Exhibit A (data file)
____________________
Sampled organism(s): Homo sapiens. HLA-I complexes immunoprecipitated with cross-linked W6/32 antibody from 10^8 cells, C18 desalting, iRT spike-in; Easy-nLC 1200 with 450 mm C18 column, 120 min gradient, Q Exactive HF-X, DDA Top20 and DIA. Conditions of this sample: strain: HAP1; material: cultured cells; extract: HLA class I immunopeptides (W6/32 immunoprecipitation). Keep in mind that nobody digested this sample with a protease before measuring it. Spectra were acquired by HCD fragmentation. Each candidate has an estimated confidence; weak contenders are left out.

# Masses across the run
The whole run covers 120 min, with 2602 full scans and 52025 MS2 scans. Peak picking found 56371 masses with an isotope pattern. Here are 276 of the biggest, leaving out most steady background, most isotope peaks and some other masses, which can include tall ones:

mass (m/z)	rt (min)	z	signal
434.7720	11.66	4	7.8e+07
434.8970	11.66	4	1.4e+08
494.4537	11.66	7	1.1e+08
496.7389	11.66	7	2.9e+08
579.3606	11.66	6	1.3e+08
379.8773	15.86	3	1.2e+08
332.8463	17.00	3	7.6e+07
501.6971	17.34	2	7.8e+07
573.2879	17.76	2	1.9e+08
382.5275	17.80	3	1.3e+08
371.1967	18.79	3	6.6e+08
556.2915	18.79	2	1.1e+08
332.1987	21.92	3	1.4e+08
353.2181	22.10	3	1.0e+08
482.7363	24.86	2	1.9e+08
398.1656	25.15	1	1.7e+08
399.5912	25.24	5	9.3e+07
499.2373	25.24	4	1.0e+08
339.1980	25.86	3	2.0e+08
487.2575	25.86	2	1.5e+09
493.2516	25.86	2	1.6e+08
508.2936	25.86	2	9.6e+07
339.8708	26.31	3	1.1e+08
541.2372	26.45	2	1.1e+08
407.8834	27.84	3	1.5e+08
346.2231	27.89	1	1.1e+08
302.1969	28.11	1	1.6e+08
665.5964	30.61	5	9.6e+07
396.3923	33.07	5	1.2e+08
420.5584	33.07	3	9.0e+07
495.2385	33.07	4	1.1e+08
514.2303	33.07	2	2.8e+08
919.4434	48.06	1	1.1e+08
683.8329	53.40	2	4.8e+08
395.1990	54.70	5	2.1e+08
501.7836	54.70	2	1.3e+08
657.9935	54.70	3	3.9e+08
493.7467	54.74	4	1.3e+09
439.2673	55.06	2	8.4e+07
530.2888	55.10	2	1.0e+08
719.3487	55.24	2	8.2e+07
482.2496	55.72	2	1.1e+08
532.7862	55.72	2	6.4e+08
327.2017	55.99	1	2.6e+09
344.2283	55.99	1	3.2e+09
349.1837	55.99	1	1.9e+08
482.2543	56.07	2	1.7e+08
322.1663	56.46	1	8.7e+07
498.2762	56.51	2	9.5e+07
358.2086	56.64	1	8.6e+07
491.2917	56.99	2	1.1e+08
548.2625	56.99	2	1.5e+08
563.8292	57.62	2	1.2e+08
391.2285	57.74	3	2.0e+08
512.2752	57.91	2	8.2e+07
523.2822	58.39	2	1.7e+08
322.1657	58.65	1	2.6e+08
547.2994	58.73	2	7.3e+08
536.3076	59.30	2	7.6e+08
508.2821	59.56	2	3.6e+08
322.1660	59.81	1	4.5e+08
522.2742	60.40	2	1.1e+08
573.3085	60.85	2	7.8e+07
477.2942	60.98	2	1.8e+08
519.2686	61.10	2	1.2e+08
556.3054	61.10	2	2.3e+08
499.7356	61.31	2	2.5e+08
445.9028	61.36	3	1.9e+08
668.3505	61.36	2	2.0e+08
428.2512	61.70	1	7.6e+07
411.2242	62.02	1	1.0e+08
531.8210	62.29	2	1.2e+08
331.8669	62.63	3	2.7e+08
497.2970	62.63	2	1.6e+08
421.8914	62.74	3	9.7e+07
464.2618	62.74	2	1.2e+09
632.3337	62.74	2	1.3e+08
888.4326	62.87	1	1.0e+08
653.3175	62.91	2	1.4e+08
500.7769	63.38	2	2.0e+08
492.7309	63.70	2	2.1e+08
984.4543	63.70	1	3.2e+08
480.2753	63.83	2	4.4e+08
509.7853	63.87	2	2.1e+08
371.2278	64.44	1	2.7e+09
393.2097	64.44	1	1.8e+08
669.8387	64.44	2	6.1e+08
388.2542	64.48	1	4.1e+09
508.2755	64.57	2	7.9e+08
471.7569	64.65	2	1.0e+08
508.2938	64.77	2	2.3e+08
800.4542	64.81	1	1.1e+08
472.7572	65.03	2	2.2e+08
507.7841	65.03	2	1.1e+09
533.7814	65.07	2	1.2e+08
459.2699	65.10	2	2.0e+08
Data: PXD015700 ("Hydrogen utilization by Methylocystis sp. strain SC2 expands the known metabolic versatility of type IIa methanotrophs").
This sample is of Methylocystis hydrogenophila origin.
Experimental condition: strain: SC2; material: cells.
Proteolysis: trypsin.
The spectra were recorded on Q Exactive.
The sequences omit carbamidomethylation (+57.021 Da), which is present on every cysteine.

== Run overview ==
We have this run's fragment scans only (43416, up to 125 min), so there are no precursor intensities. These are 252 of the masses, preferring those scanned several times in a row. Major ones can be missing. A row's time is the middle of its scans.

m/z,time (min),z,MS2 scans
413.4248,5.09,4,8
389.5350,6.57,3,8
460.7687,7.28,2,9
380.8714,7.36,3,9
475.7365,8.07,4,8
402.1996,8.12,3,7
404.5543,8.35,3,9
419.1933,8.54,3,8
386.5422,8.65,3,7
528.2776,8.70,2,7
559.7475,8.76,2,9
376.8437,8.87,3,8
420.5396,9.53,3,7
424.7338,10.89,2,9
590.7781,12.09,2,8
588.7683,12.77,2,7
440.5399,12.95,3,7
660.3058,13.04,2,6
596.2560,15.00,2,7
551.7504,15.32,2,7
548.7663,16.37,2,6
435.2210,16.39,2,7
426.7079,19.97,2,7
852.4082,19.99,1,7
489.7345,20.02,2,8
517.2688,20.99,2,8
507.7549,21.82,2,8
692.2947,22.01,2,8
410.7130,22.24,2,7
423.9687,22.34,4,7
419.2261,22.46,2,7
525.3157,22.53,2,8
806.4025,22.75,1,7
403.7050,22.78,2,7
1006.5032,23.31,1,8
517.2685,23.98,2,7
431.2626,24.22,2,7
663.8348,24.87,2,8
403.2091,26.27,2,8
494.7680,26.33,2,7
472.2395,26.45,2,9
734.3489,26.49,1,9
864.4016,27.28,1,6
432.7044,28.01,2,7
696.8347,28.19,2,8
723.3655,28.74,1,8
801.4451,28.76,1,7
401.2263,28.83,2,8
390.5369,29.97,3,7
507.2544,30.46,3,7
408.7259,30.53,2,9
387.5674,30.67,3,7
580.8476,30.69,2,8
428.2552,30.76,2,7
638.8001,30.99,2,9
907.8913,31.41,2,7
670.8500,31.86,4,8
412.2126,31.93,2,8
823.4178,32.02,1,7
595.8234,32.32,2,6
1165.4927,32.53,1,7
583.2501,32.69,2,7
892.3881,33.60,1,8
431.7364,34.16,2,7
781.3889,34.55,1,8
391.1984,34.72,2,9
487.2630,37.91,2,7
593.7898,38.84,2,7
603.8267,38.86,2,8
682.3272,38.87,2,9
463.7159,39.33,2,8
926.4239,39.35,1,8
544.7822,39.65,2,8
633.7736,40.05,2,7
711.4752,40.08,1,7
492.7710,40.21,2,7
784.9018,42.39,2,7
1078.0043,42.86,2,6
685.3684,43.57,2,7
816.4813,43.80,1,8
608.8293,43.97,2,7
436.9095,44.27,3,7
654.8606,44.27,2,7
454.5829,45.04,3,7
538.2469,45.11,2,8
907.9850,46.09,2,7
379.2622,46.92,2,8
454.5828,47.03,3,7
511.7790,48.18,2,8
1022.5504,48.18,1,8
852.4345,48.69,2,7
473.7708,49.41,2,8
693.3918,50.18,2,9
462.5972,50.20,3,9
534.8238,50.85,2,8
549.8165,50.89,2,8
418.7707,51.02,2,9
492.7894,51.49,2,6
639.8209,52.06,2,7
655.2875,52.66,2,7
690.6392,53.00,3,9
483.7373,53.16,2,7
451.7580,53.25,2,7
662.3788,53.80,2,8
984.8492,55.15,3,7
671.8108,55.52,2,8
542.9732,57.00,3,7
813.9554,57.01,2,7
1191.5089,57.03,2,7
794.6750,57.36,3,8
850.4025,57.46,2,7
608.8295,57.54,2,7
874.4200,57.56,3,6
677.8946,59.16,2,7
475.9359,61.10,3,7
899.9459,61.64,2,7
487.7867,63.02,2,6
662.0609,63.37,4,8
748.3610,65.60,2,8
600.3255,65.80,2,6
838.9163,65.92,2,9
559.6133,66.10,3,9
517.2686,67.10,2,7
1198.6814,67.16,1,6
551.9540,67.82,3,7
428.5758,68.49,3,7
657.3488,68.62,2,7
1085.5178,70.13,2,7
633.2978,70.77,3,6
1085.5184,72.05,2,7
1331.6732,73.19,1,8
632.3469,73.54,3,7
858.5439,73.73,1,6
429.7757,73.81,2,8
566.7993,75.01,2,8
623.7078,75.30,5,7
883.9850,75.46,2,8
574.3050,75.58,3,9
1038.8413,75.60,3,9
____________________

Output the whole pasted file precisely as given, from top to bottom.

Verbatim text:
Sampled organism(s): Homo sapiens. HLA-I complexes immunoprecipitated with cross-linked W6/32 antibody from 10^8 cells, C18 desalting, iRT spike-in; Easy-nLC 1200 with 450 mm C18 column, 120 min gradient, Q Exactive HF-X, DDA Top20 and DIA. Conditions of this sample: strain: HAP1; material: cultured cells; extract: HLA class I immunopeptides (W6/32 immunoprecipitation). Keep in mind that nobody digested this sample with a protease before measuring it. Spectra were acquired by HCD fragmentation. Each candidate has an estimated confidence; weak contenders are left out.

# Masses across the run
The whole run covers 120 min, with 2602 full scans and 52025 MS2 scans. Peak picking found 56371 masses with an isotope pattern. Here are 276 of the biggest, leaving out most steady background, most isotope peaks and some other masses, which can include tall ones:

mass (m/z)	rt (min)	z	signal
434.7720	11.66	4	7.8e+07
434.8970	11.66	4	1.4e+08
494.4537	11.66	7	1.1e+08
496.7389	11.66	7	2.9e+08
579.3606	11.66	6	1.3e+08
379.8773	15.86	3	1.2e+08
332.8463	17.00	3	7.6e+07
501.6971	17.34	2	7.8e+07
573.2879	17.76	2	1.9e+08
382.5275	17.80	3	1.3e+08
371.1967	18.79	3	6.6e+08
556.2915	18.79	2	1.1e+08
332.1987	21.92	3	1.4e+08
353.2181	22.10	3	1.0e+08
482.7363	24.86	2	1.9e+08
398.1656	25.15	1	1.7e+08
399.5912	25.24	5	9.3e+07
499.2373	25.24	4	1.0e+08
339.1980	25.86	3	2.0e+08
487.2575	25.86	2	1.5e+09
493.2516	25.86	2	1.6e+08
508.2936	25.86	2	9.6e+07
339.8708	26.31	3	1.1e+08
541.2372	26.45	2	1.1e+08
407.8834	27.84	3	1.5e+08
346.2231	27.89	1	1.1e+08
302.1969	28.11	1	1.6e+08
665.5964	30.61	5	9.6e+07
396.3923	33.07	5	1.2e+08
420.5584	33.07	3	9.0e+07
495.2385	33.07	4	1.1e+08
514.2303	33.07	2	2.8e+08
919.4434	48.06	1	1.1e+08
683.8329	53.40	2	4.8e+08
395.1990	54.70	5	2.1e+08
501.7836	54.70	2	1.3e+08
657.9935	54.70	3	3.9e+08
493.7467	54.74	4	1.3e+09
439.2673	55.06	2	8.4e+07
530.2888	55.10	2	1.0e+08
719.3487	55.24	2	8.2e+07
482.2496	55.72	2	1.1e+08
532.7862	55.72	2	6.4e+08
327.2017	55.99	1	2.6e+09
344.2283	55.99	1	3.2e+09
349.1837	55.99	1	1.9e+08
482.2543	56.07	2	1.7e+08
322.1663	56.46	1	8.7e+07
498.2762	56.51	2	9.5e+07
358.2086	56.64	1	8.6e+07
491.2917	56.99	2	1.1e+08
548.2625	56.99	2	1.5e+08
563.8292	57.62	2	1.2e+08
391.2285	57.74	3	2.0e+08
512.2752	57.91	2	8.2e+07
523.2822	58.39	2	1.7e+08
322.1657	58.65	1	2.6e+08
547.2994	58.73	2	7.3e+08
536.3076	59.30	2	7.6e+08
508.2821	59.56	2	3.6e+08
322.1660	59.81	1	4.5e+08
522.2742	60.40	2	1.1e+08
573.3085	60.85	2	7.8e+07
477.2942	60.98	2	1.8e+08
519.2686	61.10	2	1.2e+08
556.3054	61.10	2	2.3e+08
499.7356	61.31	2	2.5e+08
445.9028	61.36	3	1.9e+08
668.3505	61.36	2	2.0e+08
428.2512	61.70	1	7.6e+07
411.2242	62.02	1	1.0e+08
531.8210	62.29	2	1.2e+08
331.8669	62.63	3	2.7e+08
497.2970	62.63	2	1.6e+08
421.8914	62.74	3	9.7e+07
464.2618	62.74	2	1.2e+09
632.3337	62.74	2	1.3e+08
888.4326	62.87	1	1.0e+08
653.3175	62.91	2	1.4e+08
500.7769	63.38	2	2.0e+08
492.7309	63.70	2	2.1e+08
984.4543	63.70	1	3.2e+08
480.2753	63.83	2	4.4e+08
509.7853	63.87	2	2.1e+08
371.2278	64.44	1	2.7e+09
393.2097	64.44	1	1.8e+08
669.8387	64.44	2	6.1e+08
388.2542	64.48	1	4.1e+09
508.2755	64.57	2	7.9e+08
471.7569	64.65	2	1.0e+08
508.2938	64.77	2	2.3e+08
800.4542	64.81	1	1.1e+08
472.7572	65.03	2	2.2e+08
507.7841	65.03	2	1.1e+09
533.7814	65.07	2	1.2e+08
459.2699	65.10	2	2.0e+08
Data: PXD015700 ("Hydrogen utilization by Methylocystis sp. strain SC2 expands the known metabolic versatility of type IIa methanotrophs").
This sample is of Methylocystis hydrogenophila origin.
Experimental condition: strain: SC2; material: cells.
Proteolysis: trypsin.
The spectra were recorded on Q Exactive.
The sequences omit carbamidomethylation (+57.021 Da), which is present on every cysteine.

== Run overview ==
We have this run's fragment scans only (43416, up to 125 min), so there are no precursor intensities. These are 252 of the masses, preferring those scanned several times in a row. Major ones can be missing. A row's time is the middle of its scans.

m/z,time (min),z,MS2 scans
413.4248,5.09,4,8
389.5350,6.57,3,8
460.7687,7.28,2,9
380.8714,7.36,3,9
475.7365,8.07,4,8
402.1996,8.12,3,7
404.5543,8.35,3,9
419.1933,8.54,3,8
386.5422,8.65,3,7
528.2776,8.70,2,7
559.7475,8.76,2,9
376.8437,8.87,3,8
420.5396,9.53,3,7
424.7338,10.89,2,9
590.7781,12.09,2,8
588.7683,12.77,2,7
440.5399,12.95,3,7
660.3058,13.04,2,6
596.2560,15.00,2,7
551.7504,15.32,2,7
548.7663,16.37,2,6
435.2210,16.39,2,7
426.7079,19.97,2,7
852.4082,19.99,1,7
489.7345,20.02,2,8
517.2688,20.99,2,8
507.7549,21.82,2,8
692.2947,22.01,2,8
410.7130,22.24,2,7
423.9687,22.34,4,7
419.2261,22.46,2,7
525.3157,22.53,2,8
806.4025,22.75,1,7
403.7050,22.78,2,7
1006.5032,23.31,1,8
517.2685,23.98,2,7
431.2626,24.22,2,7
663.8348,24.87,2,8
403.2091,26.27,2,8
494.7680,26.33,2,7
472.2395,26.45,2,9
734.3489,26.49,1,9
864.4016,27.28,1,6
432.7044,28.01,2,7
696.8347,28.19,2,8
723.3655,28.74,1,8
801.4451,28.76,1,7
401.2263,28.83,2,8
390.5369,29.97,3,7
507.2544,30.46,3,7
408.7259,30.53,2,9
387.5674,30.67,3,7
580.8476,30.69,2,8
428.2552,30.76,2,7
638.8001,30.99,2,9
907.8913,31.41,2,7
670.8500,31.86,4,8
412.2126,31.93,2,8
823.4178,32.02,1,7
595.8234,32.32,2,6
1165.4927,32.53,1,7
583.2501,32.69,2,7
892.3881,33.60,1,8
431.7364,34.16,2,7
781.3889,34.55,1,8
391.1984,34.72,2,9
487.2630,37.91,2,7
593.7898,38.84,2,7
603.8267,38.86,2,8
682.3272,38.87,2,9
463.7159,39.33,2,8
926.4239,39.35,1,8
544.7822,39.65,2,8
633.7736,40.05,2,7
711.4752,40.08,1,7
492.7710,40.21,2,7
784.9018,42.39,2,7
1078.0043,42.86,2,6
685.3684,43.57,2,7
816.4813,43.80,1,8
608.8293,43.97,2,7
436.9095,44.27,3,7
654.8606,44.27,2,7
454.5829,45.04,3,7
538.2469,45.11,2,8
907.9850,46.09,2,7
379.2622,46.92,2,8
454.5828,47.03,3,7
511.7790,48.18,2,8
1022.5504,48.18,1,8
852.4345,48.69,2,7
473.7708,49.41,2,8
693.3918,50.18,2,9
462.5972,50.20,3,9
534.8238,50.85,2,8
549.8165,50.89,2,8
418.7707,51.02,2,9
492.7894,51.49,2,6
639.8209,52.06,2,7
655.2875,52.66,2,7
690.6392,53.00,3,9
483.7373,53.16,2,7
451.7580,53.25,2,7
662.3788,53.80,2,8
984.8492,55.15,3,7
671.8108,55.52,2,8
542.9732,57.00,3,7
813.9554,57.01,2,7
1191.5089,57.03,2,7
794.6750,57.36,3,8
850.4025,57.46,2,7
608.8295,57.54,2,7
874.4200,57.56,3,6
677.8946,59.16,2,7
475.9359,61.10,3,7
899.9459,61.64,2,7
487.7867,63.02,2,6
662.0609,63.37,4,8
748.3610,65.60,2,8
600.3255,65.80,2,6
838.9163,65.92,2,9
559.6133,66.10,3,9
517.2686,67.10,2,7
1198.6814,67.16,1,6
551.9540,67.82,3,7
428.5758,68.49,3,7
657.3488,68.62,2,7
1085.5178,70.13,2,7
633.2978,70.77,3,6
1085.5184,72.05,2,7
1331.6732,73.19,1,8
632.3469,73.54,3,7
858.5439,73.73,1,6
429.7757,73.81,2,8
566.7993,75.01,2,8
623.7078,75.30,5,7
883.9850,75.46,2,8
574.3050,75.58,3,9
1038.8413,75.60,3,9